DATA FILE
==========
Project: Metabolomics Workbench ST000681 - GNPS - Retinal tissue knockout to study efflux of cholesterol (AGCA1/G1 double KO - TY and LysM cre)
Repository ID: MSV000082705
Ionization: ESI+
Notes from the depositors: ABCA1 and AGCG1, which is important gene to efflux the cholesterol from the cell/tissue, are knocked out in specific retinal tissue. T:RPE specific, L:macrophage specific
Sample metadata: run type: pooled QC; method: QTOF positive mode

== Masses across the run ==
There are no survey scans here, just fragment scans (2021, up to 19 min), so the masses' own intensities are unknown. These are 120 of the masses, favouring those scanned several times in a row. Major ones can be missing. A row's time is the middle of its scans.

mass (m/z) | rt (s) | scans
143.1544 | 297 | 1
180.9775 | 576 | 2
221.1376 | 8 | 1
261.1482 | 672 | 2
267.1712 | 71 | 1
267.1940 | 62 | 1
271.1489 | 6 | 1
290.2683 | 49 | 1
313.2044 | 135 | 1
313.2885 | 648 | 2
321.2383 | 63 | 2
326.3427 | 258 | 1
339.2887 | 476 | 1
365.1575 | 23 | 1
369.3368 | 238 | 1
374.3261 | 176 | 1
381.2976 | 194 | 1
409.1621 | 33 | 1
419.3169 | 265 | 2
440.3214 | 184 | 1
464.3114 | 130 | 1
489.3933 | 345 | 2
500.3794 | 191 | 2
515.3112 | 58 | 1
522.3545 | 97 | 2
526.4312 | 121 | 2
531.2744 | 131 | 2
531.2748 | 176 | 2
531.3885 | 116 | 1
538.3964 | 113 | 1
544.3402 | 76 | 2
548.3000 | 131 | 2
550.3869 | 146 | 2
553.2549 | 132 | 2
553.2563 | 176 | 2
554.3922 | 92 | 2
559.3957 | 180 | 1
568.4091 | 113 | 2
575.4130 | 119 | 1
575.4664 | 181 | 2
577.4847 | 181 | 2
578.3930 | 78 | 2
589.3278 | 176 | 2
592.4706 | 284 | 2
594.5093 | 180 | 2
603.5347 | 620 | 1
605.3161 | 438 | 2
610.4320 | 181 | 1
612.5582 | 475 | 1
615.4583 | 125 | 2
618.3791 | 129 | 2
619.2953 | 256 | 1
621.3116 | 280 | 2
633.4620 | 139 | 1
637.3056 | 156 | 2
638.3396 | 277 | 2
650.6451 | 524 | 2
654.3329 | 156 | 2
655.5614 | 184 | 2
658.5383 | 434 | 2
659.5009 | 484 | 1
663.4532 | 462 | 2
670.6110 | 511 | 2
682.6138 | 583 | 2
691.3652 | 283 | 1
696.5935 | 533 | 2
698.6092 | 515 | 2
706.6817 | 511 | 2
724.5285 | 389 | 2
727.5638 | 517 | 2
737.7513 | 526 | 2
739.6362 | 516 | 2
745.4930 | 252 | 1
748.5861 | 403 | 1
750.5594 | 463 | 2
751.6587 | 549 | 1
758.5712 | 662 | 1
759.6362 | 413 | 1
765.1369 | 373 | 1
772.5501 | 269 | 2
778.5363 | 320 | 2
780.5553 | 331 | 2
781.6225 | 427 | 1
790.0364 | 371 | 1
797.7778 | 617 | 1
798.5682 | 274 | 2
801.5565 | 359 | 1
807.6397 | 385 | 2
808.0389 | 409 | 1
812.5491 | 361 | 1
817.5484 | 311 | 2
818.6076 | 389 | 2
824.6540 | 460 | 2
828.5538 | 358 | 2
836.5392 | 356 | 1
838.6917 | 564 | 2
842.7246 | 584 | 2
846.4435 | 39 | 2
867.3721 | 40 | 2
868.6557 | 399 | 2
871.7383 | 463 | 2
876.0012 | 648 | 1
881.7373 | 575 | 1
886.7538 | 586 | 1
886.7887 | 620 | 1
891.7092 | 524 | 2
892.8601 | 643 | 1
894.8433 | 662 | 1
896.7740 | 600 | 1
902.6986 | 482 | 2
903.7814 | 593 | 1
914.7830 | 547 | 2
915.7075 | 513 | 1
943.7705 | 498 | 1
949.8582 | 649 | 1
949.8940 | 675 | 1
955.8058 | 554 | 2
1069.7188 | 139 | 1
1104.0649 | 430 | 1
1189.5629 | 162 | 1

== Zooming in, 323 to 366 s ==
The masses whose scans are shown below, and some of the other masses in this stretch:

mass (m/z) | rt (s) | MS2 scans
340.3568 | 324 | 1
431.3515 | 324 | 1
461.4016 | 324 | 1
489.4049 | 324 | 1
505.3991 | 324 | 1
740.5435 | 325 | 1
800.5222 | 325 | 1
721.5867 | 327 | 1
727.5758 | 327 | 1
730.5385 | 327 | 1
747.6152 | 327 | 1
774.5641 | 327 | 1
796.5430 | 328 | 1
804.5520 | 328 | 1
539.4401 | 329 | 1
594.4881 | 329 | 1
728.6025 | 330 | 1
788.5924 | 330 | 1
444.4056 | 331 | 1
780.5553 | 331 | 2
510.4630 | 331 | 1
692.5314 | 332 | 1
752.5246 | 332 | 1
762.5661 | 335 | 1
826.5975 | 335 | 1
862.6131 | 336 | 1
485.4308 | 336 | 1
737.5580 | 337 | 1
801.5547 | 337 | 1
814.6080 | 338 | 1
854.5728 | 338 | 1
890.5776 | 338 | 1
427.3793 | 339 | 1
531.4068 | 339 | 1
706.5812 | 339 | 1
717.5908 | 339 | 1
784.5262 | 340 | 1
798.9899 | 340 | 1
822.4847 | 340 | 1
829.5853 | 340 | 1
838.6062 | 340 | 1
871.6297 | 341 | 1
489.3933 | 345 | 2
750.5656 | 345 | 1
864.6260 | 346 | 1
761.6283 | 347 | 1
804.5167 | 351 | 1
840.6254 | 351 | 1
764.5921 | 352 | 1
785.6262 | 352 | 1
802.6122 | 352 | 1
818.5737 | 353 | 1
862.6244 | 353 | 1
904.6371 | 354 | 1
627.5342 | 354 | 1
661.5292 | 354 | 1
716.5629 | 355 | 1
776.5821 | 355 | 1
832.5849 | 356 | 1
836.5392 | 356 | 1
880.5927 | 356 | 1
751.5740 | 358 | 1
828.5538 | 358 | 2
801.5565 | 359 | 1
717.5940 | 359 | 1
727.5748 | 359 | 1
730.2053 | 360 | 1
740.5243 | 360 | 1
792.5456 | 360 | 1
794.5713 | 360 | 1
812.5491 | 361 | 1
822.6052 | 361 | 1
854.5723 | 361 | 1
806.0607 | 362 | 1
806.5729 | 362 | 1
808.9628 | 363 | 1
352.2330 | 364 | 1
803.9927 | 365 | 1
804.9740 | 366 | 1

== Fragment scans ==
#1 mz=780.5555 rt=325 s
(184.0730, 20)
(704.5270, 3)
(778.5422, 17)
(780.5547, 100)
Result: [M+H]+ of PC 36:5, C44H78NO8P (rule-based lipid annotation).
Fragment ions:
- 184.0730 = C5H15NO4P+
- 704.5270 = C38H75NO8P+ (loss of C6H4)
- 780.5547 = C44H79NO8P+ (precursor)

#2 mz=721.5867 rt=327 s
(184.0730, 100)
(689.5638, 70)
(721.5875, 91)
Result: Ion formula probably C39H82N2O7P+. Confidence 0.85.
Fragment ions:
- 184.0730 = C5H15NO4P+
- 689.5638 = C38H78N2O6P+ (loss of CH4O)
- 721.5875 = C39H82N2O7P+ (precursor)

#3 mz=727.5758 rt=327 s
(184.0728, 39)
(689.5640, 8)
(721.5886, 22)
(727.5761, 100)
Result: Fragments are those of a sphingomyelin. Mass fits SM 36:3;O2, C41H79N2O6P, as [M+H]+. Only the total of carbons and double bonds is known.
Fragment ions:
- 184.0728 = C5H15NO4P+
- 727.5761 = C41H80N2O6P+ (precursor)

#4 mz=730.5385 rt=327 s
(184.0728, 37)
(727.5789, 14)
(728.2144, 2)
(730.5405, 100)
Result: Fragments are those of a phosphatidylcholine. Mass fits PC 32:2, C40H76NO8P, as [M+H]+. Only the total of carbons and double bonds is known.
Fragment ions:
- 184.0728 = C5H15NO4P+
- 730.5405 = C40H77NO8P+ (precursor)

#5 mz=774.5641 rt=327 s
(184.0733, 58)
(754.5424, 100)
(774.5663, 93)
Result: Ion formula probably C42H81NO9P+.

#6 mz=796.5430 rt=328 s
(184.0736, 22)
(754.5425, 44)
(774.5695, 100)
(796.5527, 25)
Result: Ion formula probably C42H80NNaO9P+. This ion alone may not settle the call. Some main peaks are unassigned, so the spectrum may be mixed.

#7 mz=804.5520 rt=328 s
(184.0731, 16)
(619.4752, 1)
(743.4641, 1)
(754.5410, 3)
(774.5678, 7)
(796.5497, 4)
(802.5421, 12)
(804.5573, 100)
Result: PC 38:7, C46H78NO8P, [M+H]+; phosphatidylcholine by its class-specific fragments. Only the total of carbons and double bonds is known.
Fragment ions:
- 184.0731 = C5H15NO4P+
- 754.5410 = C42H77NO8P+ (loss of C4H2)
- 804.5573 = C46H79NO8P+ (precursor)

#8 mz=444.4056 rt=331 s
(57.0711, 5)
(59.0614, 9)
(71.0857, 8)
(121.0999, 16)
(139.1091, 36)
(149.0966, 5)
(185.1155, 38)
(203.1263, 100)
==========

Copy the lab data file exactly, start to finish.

Project: Metabolomics Workbench ST000681 - GNPS - Retinal tissue knockout to study efflux of cholesterol (AGCA1/G1 double KO - TY and LysM cre)
Repository ID: MSV000082705
Ionization: ESI+
Notes from the depositors: ABCA1 and AGCG1, which is important gene to efflux the cholesterol from the cell/tissue, are knocked out in specific retinal tissue. T:RPE specific, L:macrophage specific
Sample metadata: run type: pooled QC; method: QTOF positive mode

== Masses across the run ==
There are no survey scans here, just fragment scans (2021, up to 19 min), so the masses' own intensities are unknown. These are 120 of the masses, favouring those scanned several times in a row. Major ones can be missing. A row's time is the middle of its scans.

mass (m/z) | rt (s) | scans
143.1544 | 297 | 1
180.9775 | 576 | 2
221.1376 | 8 | 1
261.1482 | 672 | 2
267.1712 | 71 | 1
267.1940 | 62 | 1
271.1489 | 6 | 1
290.2683 | 49 | 1
313.2044 | 135 | 1
313.2885 | 648 | 2
321.2383 | 63 | 2
326.3427 | 258 | 1
339.2887 | 476 | 1
365.1575 | 23 | 1
369.3368 | 238 | 1
374.3261 | 176 | 1
381.2976 | 194 | 1
409.1621 | 33 | 1
419.3169 | 265 | 2
440.3214 | 184 | 1
464.3114 | 130 | 1
489.3933 | 345 | 2
500.3794 | 191 | 2
515.3112 | 58 | 1
522.3545 | 97 | 2
526.4312 | 121 | 2
531.2744 | 131 | 2
531.2748 | 176 | 2
531.3885 | 116 | 1
538.3964 | 113 | 1
544.3402 | 76 | 2
548.3000 | 131 | 2
550.3869 | 146 | 2
553.2549 | 132 | 2
553.2563 | 176 | 2
554.3922 | 92 | 2
559.3957 | 180 | 1
568.4091 | 113 | 2
575.4130 | 119 | 1
575.4664 | 181 | 2
577.4847 | 181 | 2
578.3930 | 78 | 2
589.3278 | 176 | 2
592.4706 | 284 | 2
594.5093 | 180 | 2
603.5347 | 620 | 1
605.3161 | 438 | 2
610.4320 | 181 | 1
612.5582 | 475 | 1
615.4583 | 125 | 2
618.3791 | 129 | 2
619.2953 | 256 | 1
621.3116 | 280 | 2
633.4620 | 139 | 1
637.3056 | 156 | 2
638.3396 | 277 | 2
650.6451 | 524 | 2
654.3329 | 156 | 2
655.5614 | 184 | 2
658.5383 | 434 | 2
659.5009 | 484 | 1
663.4532 | 462 | 2
670.6110 | 511 | 2
682.6138 | 583 | 2
691.3652 | 283 | 1
696.5935 | 533 | 2
698.6092 | 515 | 2
706.6817 | 511 | 2
724.5285 | 389 | 2
727.5638 | 517 | 2
737.7513 | 526 | 2
739.6362 | 516 | 2
745.4930 | 252 | 1
748.5861 | 403 | 1
750.5594 | 463 | 2
751.6587 | 549 | 1
758.5712 | 662 | 1
759.6362 | 413 | 1
765.1369 | 373 | 1
772.5501 | 269 | 2
778.5363 | 320 | 2
780.5553 | 331 | 2
781.6225 | 427 | 1
790.0364 | 371 | 1
797.7778 | 617 | 1
798.5682 | 274 | 2
801.5565 | 359 | 1
807.6397 | 385 | 2
808.0389 | 409 | 1
812.5491 | 361 | 1
817.5484 | 311 | 2
818.6076 | 389 | 2
824.6540 | 460 | 2
828.5538 | 358 | 2
836.5392 | 356 | 1
838.6917 | 564 | 2
842.7246 | 584 | 2
846.4435 | 39 | 2
867.3721 | 40 | 2
868.6557 | 399 | 2
871.7383 | 463 | 2
876.0012 | 648 | 1
881.7373 | 575 | 1
886.7538 | 586 | 1
886.7887 | 620 | 1
891.7092 | 524 | 2
892.8601 | 643 | 1
894.8433 | 662 | 1
896.7740 | 600 | 1
902.6986 | 482 | 2
903.7814 | 593 | 1
914.7830 | 547 | 2
915.7075 | 513 | 1
943.7705 | 498 | 1
949.8582 | 649 | 1
949.8940 | 675 | 1
955.8058 | 554 | 2
1069.7188 | 139 | 1
1104.0649 | 430 | 1
1189.5629 | 162 | 1

== Zooming in, 323 to 366 s ==
The masses whose scans are shown below, and some of the other masses in this stretch:

mass (m/z) | rt (s) | MS2 scans
340.3568 | 324 | 1
431.3515 | 324 | 1
461.4016 | 324 | 1
489.4049 | 324 | 1
505.3991 | 324 | 1
740.5435 | 325 | 1
800.5222 | 325 | 1
721.5867 | 327 | 1
727.5758 | 327 | 1
730.5385 | 327 | 1
747.6152 | 327 | 1
774.5641 | 327 | 1
796.5430 | 328 | 1
804.5520 | 328 | 1
539.4401 | 329 | 1
594.4881 | 329 | 1
728.6025 | 330 | 1
788.5924 | 330 | 1
444.4056 | 331 | 1
780.5553 | 331 | 2
510.4630 | 331 | 1
692.5314 | 332 | 1
752.5246 | 332 | 1
762.5661 | 335 | 1
826.5975 | 335 | 1
862.6131 | 336 | 1
485.4308 | 336 | 1
737.5580 | 337 | 1
801.5547 | 337 | 1
814.6080 | 338 | 1
854.5728 | 338 | 1
890.5776 | 338 | 1
427.3793 | 339 | 1
531.4068 | 339 | 1
706.5812 | 339 | 1
717.5908 | 339 | 1
784.5262 | 340 | 1
798.9899 | 340 | 1
822.4847 | 340 | 1
829.5853 | 340 | 1
838.6062 | 340 | 1
871.6297 | 341 | 1
489.3933 | 345 | 2
750.5656 | 345 | 1
864.6260 | 346 | 1
761.6283 | 347 | 1
804.5167 | 351 | 1
840.6254 | 351 | 1
764.5921 | 352 | 1
785.6262 | 352 | 1
802.6122 | 352 | 1
818.5737 | 353 | 1
862.6244 | 353 | 1
904.6371 | 354 | 1
627.5342 | 354 | 1
661.5292 | 354 | 1
716.5629 | 355 | 1
776.5821 | 355 | 1
832.5849 | 356 | 1
836.5392 | 356 | 1
880.5927 | 356 | 1
751.5740 | 358 | 1
828.5538 | 358 | 2
801.5565 | 359 | 1
717.5940 | 359 | 1
727.5748 | 359 | 1
730.2053 | 360 | 1
740.5243 | 360 | 1
792.5456 | 360 | 1
794.5713 | 360 | 1
812.5491 | 361 | 1
822.6052 | 361 | 1
854.5723 | 361 | 1
806.0607 | 362 | 1
806.5729 | 362 | 1
808.9628 | 363 | 1
352.2330 | 364 | 1
803.9927 | 365 | 1
804.9740 | 366 | 1

== Fragment scans ==
#1 mz=780.5555 rt=325 s
(184.0730, 20)
(704.5270, 3)
(778.5422, 17)
(780.5547, 100)
Result: [M+H]+ of PC 36:5, C44H78NO8P (rule-based lipid annotation).
Fragment ions:
- 184.0730 = C5H15NO4P+
- 704.5270 = C38H75NO8P+ (loss of C6H4)
- 780.5547 = C44H79NO8P+ (precursor)

#2 mz=721.5867 rt=327 s
(184.0730, 100)
(689.5638, 70)
(721.5875, 91)
Result: Ion formula probably C39H82N2O7P+. Confidence 0.85.
Fragment ions:
- 184.0730 = C5H15NO4P+
- 689.5638 = C38H78N2O6P+ (loss of CH4O)
- 721.5875 = C39H82N2O7P+ (precursor)

#3 mz=727.5758 rt=327 s
(184.0728, 39)
(689.5640, 8)
(721.5886, 22)
(727.5761, 100)
Result: Fragments are those of a sphingomyelin. Mass fits SM 36:3;O2, C41H79N2O6P, as [M+H]+. Only the total of carbons and double bonds is known.
Fragment ions:
- 184.0728 = C5H15NO4P+
- 727.5761 = C41H80N2O6P+ (precursor)

#4 mz=730.5385 rt=327 s
(184.0728, 37)
(727.5789, 14)
(728.2144, 2)
(730.5405, 100)
Result: Fragments are those of a phosphatidylcholine. Mass fits PC 32:2, C40H76NO8P, as [M+H]+. Only the total of carbons and double bonds is known.
Fragment ions:
- 184.0728 = C5H15NO4P+
- 730.5405 = C40H77NO8P+ (precursor)

#5 mz=774.5641 rt=327 s
(184.0733, 58)
(754.5424, 100)
(774.5663, 93)
Result: Ion formula probably C42H81NO9P+.

#6 mz=796.5430 rt=328 s
(184.0736, 22)
(754.5425, 44)
(774.5695, 100)
(796.5527, 25)
Result: Ion formula probably C42H80NNaO9P+. This ion alone may not settle the call. Some main peaks are unassigned, so the spectrum may be mixed.

#7 mz=804.5520 rt=328 s
(184.0731, 16)
(619.4752, 1)
(743.4641, 1)
(754.5410, 3)
(774.5678, 7)
(796.5497, 4)
(802.5421, 12)
(804.5573, 100)
Result: PC 38:7, C46H78NO8P, [M+H]+; phosphatidylcholine by its class-specific fragments. Only the total of carbons and double bonds is known.
Fragment ions:
- 184.0731 = C5H15NO4P+
- 754.5410 = C42H77NO8P+ (loss of C4H2)
- 804.5573 = C46H79NO8P+ (precursor)

#8 mz=444.4056 rt=331 s
(57.0711, 5)
(59.0614, 9)
(71.0857, 8)
(121.0999, 16)
(139.1091, 36)
(149.0966, 5)
(185.1155, 38)
(203.1263, 100)